Reply: There is not a stroke of the Christian message which is not, in part, a reply to the question of evil. God created us to be happy and raised us to a supernatural state with the aim of making us forever participants of His infinite bliss. But the achievement of this loving plan of the Creator supposes man’s freedom; it is freely that we must love God, with the essential help of His grace. Our first parents, Adam and Eve, abusing their freedom, disobeyed God, at the instigation of Satan (Genesis, 3). They wished to be “like God,” but without God and not according to God. That was original sin, the first sin, passed on to all men by generation, which had such tragic consequences: loss of holiness and original justice, ignorance, concupiscence; sin has reigned in the world ever since, and with it its consequences: suffering, death, and all the evils that exist in the world. God, in His infinite goodness and wisdom, allowed that as part of a plan of mercy, wishing through the Incarnation and redeeming death of His Son to ransom all men and offer the eternal happiness of Heaven to all those who truly desire it. The Redemption accomplished by Jesus Christ does not abolish suffering or evil, but transforms these trials by giving men the necessary grace to overcome them, and thereby to win a resounding and final victory over Satan. The difficulties that we have in overcoming increase our merit and therefore our future glory in Heaven. From these evils, Our Lord is able to draw a greater good: For those who love God, all things work together unto good, said Saint Paul (Rom 8:28). “For Almighty God..., because He is supremely good, would never allow any evil whatsoever to exist in His works if He were not so all-powerful and good as to cause good to emerge from evil itself” (Saint Augustine, Enchiridion, 11,3).


A) What is essential? As we said above, God created us out of love, so as to make us share His divine happiness eternally. For that purpose, He gave us the precious gift of freedom, so that we may reply freely to His plan. If, then, we desire the happiness of Heaven, we shall obtain it by keeping in this world God’s Commandments, with the assistance of His grace. But if we do not desire it, we shall not have it, because God respects our freedom; and that means the eternal misfortune of Hell, the unquenchable fire, where their worm dies not, and the fire is not quenched (Mk 9:43, 48), of which Jesus spoke so often.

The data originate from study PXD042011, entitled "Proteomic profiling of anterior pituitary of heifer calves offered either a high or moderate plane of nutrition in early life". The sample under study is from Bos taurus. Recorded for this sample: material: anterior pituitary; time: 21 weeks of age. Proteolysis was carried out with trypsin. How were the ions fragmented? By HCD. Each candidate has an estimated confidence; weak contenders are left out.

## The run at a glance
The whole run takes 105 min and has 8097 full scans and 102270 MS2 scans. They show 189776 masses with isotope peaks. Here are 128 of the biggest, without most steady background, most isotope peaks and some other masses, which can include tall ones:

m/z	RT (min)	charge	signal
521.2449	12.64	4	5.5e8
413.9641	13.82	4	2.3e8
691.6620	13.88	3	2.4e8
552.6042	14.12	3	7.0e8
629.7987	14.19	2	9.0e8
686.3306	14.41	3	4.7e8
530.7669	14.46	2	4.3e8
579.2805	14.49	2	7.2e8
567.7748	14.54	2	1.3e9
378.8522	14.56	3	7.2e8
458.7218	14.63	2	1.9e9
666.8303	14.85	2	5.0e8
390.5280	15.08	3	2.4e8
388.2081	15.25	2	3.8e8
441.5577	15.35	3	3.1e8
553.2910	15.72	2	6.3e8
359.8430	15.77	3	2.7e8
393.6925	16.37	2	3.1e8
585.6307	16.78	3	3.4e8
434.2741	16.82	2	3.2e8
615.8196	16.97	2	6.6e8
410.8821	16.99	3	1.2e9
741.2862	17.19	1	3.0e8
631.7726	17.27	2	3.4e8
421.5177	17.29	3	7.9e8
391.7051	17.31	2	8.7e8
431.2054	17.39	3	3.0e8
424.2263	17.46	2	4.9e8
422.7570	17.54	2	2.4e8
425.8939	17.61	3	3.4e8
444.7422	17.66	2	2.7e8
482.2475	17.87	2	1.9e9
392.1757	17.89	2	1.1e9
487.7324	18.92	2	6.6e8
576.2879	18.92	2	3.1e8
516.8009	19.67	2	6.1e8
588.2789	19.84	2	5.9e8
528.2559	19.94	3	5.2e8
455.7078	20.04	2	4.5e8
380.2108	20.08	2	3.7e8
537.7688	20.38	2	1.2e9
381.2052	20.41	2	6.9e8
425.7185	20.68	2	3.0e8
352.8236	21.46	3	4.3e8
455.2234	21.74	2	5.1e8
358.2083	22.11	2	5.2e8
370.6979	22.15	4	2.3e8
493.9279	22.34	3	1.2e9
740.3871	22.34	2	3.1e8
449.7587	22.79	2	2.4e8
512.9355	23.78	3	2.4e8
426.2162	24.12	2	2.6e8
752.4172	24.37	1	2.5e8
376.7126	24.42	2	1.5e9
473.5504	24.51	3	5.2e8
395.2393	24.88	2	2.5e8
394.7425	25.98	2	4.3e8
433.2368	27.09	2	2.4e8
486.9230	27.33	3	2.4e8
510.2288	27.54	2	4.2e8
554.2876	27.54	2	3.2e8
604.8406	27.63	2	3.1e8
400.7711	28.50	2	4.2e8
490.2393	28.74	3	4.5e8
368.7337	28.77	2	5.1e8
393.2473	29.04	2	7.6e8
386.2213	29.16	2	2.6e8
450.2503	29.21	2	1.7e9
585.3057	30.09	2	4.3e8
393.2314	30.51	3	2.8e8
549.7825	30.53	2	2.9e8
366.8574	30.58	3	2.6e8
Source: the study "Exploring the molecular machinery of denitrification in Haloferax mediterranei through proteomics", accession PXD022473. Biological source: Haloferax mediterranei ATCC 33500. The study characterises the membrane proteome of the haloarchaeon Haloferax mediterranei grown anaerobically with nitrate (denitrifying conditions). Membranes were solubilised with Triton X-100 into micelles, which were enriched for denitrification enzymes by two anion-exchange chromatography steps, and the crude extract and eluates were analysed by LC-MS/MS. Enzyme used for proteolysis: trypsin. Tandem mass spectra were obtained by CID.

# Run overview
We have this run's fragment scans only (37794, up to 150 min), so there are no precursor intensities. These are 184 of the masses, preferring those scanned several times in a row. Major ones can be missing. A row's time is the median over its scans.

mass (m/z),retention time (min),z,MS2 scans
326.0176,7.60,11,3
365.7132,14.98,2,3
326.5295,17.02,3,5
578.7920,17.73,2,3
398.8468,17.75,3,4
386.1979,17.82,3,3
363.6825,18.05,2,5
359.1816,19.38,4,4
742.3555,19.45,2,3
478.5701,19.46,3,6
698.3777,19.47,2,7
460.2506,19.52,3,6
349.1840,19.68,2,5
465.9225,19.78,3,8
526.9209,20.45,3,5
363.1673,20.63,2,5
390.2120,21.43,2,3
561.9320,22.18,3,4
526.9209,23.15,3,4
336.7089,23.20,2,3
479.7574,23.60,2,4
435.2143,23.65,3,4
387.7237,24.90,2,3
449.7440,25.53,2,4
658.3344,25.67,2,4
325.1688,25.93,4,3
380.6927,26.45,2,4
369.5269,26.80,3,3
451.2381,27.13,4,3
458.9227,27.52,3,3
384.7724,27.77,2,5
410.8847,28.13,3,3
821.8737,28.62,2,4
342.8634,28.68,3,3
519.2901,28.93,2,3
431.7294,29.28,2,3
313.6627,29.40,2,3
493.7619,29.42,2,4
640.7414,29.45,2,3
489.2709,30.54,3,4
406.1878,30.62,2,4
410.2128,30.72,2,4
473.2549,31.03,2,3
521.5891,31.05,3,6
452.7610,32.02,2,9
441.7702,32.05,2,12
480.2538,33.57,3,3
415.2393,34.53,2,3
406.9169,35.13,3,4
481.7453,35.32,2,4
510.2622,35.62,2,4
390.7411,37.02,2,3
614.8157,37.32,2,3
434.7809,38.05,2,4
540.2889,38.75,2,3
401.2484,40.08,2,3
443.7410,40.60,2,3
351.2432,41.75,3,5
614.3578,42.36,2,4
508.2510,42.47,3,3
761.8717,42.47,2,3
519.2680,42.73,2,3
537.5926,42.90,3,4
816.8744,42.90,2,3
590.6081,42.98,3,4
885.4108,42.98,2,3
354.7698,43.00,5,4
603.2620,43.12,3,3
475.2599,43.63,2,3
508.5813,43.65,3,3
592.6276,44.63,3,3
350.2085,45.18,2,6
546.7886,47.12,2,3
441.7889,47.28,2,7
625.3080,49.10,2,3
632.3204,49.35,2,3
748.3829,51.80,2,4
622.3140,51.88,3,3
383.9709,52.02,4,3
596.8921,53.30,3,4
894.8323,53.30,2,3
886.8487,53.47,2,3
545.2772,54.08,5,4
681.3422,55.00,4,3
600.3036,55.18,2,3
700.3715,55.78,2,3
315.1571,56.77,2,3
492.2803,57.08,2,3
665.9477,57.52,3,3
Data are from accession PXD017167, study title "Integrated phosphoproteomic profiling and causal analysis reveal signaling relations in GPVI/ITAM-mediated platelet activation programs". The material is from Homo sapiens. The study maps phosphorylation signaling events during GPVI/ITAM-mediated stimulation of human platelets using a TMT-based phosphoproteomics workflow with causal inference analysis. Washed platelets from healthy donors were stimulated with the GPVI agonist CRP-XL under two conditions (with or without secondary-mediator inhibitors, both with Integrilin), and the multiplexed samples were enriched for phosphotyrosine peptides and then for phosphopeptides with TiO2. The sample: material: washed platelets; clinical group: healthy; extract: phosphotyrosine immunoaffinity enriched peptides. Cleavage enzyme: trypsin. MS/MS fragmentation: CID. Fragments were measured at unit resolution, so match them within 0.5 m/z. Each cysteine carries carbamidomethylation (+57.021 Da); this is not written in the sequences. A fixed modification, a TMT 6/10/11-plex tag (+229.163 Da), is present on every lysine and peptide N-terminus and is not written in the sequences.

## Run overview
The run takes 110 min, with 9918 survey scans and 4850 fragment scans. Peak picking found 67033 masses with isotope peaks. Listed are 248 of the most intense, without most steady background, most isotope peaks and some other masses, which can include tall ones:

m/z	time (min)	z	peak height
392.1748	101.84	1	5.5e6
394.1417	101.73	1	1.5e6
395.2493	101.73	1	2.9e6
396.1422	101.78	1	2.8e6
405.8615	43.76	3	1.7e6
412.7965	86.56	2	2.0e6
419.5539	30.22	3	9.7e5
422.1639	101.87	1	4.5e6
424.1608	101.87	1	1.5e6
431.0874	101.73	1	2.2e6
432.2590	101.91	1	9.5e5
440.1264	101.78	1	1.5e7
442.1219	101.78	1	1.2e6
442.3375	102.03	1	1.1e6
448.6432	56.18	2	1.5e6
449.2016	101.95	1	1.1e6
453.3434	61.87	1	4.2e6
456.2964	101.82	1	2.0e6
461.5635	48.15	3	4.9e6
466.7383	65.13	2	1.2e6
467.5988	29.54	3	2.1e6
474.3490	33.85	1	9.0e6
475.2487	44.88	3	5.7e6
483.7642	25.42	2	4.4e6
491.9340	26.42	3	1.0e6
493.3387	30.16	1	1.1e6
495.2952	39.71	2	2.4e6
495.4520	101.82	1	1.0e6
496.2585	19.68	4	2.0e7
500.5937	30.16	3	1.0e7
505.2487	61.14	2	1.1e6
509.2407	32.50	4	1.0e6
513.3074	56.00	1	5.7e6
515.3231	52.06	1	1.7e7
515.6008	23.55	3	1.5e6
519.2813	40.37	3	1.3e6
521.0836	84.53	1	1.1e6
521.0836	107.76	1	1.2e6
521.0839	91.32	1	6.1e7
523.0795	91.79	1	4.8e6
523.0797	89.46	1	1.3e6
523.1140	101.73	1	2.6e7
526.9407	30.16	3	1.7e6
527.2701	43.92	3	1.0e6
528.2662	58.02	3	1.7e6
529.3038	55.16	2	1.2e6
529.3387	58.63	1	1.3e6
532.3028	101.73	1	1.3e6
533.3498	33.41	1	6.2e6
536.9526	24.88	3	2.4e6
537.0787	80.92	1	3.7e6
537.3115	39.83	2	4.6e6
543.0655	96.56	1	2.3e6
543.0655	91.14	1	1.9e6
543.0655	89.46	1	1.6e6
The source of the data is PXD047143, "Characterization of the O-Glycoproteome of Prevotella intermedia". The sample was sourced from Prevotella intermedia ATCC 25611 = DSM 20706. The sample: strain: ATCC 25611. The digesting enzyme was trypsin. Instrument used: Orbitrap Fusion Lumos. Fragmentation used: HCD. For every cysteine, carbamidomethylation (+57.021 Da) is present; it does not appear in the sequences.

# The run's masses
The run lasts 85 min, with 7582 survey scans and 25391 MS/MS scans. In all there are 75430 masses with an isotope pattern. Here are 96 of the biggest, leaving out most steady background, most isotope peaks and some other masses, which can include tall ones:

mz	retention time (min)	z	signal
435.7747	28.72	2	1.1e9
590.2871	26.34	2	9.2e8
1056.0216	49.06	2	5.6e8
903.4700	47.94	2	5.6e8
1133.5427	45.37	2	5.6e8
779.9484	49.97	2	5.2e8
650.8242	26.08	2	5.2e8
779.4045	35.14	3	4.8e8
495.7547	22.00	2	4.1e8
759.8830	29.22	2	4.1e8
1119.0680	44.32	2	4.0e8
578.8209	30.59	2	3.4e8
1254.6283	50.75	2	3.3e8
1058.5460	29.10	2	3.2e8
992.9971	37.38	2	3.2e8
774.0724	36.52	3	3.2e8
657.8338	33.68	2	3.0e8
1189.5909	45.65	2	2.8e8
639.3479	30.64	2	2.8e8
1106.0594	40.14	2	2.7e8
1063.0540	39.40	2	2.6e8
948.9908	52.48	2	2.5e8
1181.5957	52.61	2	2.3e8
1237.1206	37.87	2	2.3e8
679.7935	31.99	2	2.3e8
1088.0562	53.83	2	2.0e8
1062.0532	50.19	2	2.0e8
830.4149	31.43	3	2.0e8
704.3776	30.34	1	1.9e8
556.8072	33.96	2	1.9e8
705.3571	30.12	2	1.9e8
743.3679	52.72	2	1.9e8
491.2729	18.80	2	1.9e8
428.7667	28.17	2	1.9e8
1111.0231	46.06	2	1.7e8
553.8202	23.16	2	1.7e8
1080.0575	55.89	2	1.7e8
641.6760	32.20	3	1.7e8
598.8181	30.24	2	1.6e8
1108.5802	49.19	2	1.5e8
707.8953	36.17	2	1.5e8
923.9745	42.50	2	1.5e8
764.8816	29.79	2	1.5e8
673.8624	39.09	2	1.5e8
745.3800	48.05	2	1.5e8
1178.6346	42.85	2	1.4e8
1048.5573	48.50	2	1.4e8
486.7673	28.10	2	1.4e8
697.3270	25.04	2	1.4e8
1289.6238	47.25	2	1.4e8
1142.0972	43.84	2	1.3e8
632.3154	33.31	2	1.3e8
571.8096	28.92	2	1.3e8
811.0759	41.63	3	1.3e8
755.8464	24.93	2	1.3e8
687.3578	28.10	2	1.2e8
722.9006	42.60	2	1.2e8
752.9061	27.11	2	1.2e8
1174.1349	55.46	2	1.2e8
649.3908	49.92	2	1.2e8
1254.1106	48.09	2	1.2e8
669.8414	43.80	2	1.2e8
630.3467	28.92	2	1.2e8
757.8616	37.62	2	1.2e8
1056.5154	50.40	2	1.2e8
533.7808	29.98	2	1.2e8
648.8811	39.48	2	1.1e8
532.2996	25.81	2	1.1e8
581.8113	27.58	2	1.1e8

As a result of original sin, our nature tends toward evil; it is therefore necessary to make efforts to avoid Hell and save our soul. That is what is called attaining one’s Salvation.

B) When will the question of our Salvation be decided? On the day of our death, which will be followed immediately by God’s Judgment. When shall we die? We do not know: Watch, therefore, Jesus tells us (Mt 25:13). Enter by the narrow gate. For wide is the gate and broad is the way that leads to destruction, and many there are who enter that way. How narrow the gate and close the way that leads to life! And few there are who find it (Mt 7:13-14). The fact that such a large number of people neglect the matter of their Eternal Salvation does not make them right.

C) How can we be saved? By faith in Jesus Christ, incorporation into His Church, receiving the Sacraments (Baptism, Eucharist, Penance, etc.) and observing the Commandments. However, because we are weak and because being faithful to Christ can go so far as to require us to give up our life, two conditions are necessary for us to be able to receive the essential grace from above:

Humility: Saint Bernard calls it “the foundation and guardian of all virtues.” Recognizing our weakness, our lowliness, our powerlessness, is the preliminary condition for receiving divine friendship and help. Jesus gave us the most sublime example by humiliating Himself even to death on the Cross.

Prayer: Ask, and it shall be given you; seek, and you shall find; knock, and it shall be opened to you, Jesus tells us (Mt 7:7). Prayer must be humble, trusting and persevering. “Those who pray are certainly saved; those who do not pray are certainly damned” (Saint Alphonsus de Liguori, quoted in The Catechism of the Catholic Church no. 2744). The Church particularly recommends recourse to the intercession of the Blessed Virgin Mary and Saint Joseph.

Jesus Christ assures us: If you can believe, all things are possible to him who believes (Mk 9:23). So let us trust in this other word of Christ: My yoke is easy and my burden is light (Mt 11: 30), and, as Saint Benedict recommends, let us “never lose hope in God’s mercy” (Rule, ch. 4).

P.S. You may request further copies of this letter.

For deeper study into the subject, the Abbey offers for sale a booklet about the divinity of Jesus Christ, entitled
I Believe in Jesus Christ the Son of God, as well as an apologetics manual entitled Jesus Christ and His Church.